Our local paper noted earlier this year that we were possibly in for a peak year of pertussis, or whooping cough cases in the state. Pertussis is one of those lovely diseases where herd immunity counts for a lot.
Pertussis is a highly contagious bacterial infection that causes intense and persistent coughing in older children and adults. In infants it can be fatal.
Babies routinely get vaccinated for it at 2, 4 and 6 months, but they are not fully protected until after their third shot. Young children get another dose before entering school.
But the vaccine wears off, and older children can become infected. For most of them the illness can result in weeks of coughing, and they can infect vulnerable infants. Last year in Minnesota 11 infants were hospitalized for pertussis.
Since 2005 doctors and health officials have recommended a new vaccine for adolescents and adults, largely to protect infants. But nationally only about a third of adolescents and teenagers have received it, according to the Centers for Disease Control and Prevention.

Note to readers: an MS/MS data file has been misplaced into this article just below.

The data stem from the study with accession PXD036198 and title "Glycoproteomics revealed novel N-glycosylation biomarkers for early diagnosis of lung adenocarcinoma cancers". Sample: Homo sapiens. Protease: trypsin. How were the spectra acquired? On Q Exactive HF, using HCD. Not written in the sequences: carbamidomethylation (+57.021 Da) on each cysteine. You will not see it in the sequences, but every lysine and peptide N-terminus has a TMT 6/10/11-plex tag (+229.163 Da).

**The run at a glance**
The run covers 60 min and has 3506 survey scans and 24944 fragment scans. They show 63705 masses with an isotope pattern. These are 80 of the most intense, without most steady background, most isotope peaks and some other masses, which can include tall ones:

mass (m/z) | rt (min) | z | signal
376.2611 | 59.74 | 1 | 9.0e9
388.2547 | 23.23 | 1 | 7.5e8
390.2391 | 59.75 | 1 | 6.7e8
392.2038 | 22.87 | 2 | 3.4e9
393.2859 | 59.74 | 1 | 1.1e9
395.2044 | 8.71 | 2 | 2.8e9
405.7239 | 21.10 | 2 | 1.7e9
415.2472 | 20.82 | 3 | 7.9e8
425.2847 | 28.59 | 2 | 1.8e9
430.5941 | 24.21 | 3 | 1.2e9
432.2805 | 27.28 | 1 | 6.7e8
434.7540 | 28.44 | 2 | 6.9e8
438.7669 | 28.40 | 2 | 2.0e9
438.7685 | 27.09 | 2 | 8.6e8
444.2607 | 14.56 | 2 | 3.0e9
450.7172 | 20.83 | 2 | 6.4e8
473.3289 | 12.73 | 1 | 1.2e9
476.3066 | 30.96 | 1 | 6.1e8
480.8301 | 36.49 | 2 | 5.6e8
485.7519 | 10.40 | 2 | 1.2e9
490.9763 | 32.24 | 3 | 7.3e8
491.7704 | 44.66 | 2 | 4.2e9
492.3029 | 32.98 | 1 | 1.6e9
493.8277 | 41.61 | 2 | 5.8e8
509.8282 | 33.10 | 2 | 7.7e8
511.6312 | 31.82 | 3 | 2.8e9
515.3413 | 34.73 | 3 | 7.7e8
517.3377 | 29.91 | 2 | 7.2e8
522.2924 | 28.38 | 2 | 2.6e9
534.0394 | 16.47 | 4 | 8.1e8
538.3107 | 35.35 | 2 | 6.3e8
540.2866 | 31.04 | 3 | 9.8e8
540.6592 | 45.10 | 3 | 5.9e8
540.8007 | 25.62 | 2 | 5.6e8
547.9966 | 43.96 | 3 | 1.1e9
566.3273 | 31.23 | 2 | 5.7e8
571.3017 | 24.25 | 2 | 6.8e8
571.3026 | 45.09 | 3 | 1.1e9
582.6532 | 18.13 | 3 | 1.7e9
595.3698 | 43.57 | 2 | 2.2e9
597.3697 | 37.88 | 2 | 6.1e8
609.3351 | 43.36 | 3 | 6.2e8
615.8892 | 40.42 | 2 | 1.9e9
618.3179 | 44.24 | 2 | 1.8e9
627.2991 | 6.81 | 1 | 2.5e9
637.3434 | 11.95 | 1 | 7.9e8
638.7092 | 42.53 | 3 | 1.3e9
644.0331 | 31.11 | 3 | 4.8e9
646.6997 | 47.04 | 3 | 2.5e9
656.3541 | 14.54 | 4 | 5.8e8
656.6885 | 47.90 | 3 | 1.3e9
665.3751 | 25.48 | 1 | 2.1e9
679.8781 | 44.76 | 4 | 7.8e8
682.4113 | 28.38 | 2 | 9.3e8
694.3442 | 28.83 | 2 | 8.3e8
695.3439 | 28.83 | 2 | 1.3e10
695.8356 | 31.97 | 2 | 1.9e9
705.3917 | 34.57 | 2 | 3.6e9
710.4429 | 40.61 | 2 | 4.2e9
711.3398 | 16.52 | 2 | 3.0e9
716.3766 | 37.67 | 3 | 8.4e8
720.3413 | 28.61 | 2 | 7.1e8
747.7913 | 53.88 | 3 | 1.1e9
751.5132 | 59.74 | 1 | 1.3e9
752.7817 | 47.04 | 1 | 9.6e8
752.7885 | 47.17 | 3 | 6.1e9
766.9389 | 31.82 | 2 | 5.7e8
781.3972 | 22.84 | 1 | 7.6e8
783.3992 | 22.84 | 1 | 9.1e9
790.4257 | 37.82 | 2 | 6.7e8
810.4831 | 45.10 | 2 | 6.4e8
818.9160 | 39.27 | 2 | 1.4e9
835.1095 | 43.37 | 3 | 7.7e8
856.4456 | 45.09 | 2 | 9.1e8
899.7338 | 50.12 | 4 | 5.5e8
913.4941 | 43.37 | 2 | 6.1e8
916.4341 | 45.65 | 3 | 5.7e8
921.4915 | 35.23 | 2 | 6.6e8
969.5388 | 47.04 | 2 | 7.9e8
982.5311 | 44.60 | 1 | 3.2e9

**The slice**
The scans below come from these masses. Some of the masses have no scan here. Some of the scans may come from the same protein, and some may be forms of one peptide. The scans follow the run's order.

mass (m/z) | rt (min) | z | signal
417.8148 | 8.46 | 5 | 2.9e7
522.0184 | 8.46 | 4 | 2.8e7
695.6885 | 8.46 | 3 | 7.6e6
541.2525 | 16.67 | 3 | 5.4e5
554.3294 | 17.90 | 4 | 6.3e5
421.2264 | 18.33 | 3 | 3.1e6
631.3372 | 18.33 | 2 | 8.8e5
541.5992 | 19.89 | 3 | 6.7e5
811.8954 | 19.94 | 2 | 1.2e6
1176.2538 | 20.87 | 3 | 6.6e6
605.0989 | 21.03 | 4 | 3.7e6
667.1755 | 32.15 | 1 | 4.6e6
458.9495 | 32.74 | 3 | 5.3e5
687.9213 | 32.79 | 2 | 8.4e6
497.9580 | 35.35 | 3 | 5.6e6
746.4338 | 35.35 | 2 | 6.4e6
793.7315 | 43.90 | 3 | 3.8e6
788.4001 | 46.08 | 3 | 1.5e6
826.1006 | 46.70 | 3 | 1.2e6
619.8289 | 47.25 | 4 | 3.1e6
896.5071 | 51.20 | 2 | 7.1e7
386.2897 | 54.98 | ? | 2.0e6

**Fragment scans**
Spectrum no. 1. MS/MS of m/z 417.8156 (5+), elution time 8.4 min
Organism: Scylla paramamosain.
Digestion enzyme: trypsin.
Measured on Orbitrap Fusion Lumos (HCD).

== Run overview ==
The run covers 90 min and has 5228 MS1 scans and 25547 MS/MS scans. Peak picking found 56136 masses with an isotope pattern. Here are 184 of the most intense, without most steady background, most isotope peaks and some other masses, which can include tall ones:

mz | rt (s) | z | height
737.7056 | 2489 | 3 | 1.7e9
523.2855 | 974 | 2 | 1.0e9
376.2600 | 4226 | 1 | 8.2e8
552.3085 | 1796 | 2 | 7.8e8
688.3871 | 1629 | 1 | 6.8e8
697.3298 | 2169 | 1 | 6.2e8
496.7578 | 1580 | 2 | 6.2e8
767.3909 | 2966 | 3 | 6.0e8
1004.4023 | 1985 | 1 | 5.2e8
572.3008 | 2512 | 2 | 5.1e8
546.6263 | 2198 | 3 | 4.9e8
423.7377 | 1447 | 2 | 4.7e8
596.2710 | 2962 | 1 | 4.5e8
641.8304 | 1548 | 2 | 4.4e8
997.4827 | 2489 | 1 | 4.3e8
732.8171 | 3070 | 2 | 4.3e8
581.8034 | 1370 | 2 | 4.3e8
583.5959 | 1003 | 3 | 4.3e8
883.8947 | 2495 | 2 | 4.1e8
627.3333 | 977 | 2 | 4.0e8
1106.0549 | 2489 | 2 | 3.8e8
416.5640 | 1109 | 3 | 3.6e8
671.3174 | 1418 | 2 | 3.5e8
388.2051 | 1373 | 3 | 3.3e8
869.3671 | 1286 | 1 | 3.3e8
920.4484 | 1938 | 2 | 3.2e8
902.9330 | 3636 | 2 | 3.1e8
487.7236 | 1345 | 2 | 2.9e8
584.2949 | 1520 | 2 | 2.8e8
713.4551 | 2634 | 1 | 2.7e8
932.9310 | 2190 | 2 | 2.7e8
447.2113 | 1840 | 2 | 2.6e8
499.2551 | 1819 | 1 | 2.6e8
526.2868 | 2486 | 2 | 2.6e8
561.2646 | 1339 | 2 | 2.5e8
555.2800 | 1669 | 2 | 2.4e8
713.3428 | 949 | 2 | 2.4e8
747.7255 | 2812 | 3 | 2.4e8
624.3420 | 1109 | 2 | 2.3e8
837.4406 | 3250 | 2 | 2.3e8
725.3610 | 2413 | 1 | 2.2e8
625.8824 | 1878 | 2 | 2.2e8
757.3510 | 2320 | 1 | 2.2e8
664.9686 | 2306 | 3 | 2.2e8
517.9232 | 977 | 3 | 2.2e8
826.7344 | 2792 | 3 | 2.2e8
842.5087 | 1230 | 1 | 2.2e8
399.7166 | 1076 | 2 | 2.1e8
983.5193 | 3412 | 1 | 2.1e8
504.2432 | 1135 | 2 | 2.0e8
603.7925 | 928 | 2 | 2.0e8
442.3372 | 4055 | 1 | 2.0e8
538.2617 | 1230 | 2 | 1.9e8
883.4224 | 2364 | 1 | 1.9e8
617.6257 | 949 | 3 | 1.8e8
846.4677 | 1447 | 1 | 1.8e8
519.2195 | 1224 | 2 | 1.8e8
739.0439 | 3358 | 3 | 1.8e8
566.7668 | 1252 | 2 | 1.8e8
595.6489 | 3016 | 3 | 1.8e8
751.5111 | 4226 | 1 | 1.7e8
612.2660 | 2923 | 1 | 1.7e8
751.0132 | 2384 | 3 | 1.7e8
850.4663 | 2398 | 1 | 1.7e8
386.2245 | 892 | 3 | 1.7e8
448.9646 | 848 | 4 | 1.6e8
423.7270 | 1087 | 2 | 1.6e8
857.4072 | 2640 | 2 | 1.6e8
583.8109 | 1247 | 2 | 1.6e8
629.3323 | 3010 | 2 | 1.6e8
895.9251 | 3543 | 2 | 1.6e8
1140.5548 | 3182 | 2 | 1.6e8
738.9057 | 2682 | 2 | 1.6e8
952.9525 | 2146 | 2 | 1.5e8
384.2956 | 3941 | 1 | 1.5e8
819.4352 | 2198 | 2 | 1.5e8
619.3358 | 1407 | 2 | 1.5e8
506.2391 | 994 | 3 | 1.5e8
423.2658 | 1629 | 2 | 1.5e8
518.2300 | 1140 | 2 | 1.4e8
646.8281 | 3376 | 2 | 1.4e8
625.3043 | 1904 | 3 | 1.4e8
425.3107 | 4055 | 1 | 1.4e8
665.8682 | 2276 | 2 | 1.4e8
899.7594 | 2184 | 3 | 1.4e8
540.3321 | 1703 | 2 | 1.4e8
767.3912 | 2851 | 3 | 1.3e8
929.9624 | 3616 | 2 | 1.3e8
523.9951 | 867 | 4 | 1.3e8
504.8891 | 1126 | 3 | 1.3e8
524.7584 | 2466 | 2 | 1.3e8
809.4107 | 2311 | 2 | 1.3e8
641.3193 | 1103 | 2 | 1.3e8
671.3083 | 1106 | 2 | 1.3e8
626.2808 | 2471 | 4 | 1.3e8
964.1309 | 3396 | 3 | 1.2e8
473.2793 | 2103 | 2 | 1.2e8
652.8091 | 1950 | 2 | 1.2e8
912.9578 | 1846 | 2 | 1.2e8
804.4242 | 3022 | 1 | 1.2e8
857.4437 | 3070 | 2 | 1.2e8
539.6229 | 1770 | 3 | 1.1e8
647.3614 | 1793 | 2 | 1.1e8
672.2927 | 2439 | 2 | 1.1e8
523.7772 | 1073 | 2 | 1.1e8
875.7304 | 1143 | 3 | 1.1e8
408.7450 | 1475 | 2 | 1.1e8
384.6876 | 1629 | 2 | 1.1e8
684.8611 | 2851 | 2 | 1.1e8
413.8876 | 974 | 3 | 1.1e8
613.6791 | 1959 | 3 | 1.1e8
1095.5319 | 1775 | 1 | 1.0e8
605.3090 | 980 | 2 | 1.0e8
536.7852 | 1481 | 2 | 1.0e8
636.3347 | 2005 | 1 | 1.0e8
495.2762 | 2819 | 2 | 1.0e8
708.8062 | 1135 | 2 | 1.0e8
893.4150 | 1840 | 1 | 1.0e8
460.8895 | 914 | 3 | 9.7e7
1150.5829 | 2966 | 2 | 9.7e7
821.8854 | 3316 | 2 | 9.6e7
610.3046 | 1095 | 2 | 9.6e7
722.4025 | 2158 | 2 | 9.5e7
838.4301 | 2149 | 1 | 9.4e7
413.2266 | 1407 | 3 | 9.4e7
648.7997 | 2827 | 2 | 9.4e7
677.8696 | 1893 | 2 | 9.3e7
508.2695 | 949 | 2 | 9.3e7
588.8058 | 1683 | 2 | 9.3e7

Only a third of the most common vectors for the disease are vaccinated. But hey, keep your infants away from teenagers and they should be fine, right? Of course, you won't have a babysitter for six months.
Luckily most parents do vaccinate their infants as soon as possible, but when they don't, what are they potentially letting their children in for?
The baby was 9 months old, his birth weight was 8 lbs 5 ounces. At six months he weighed just shy of 20 pounds. Today he weighed 15 pounds - he was a skeleton and he was dying.
Mom had brought him in after treatment by his naturopath had failed. Constant coughing had made it impossible for him to take in adequate nutrition and starvation, coupled with a raging bacterial pneumonia were conspiring to shortly end his very short life.
We worked feverishly. Intubation, IV boluses, major antibiotics, vasopressors. All futile.
The end of the story is at ERNursey, but do you really have to read it? Just get those kids stuck.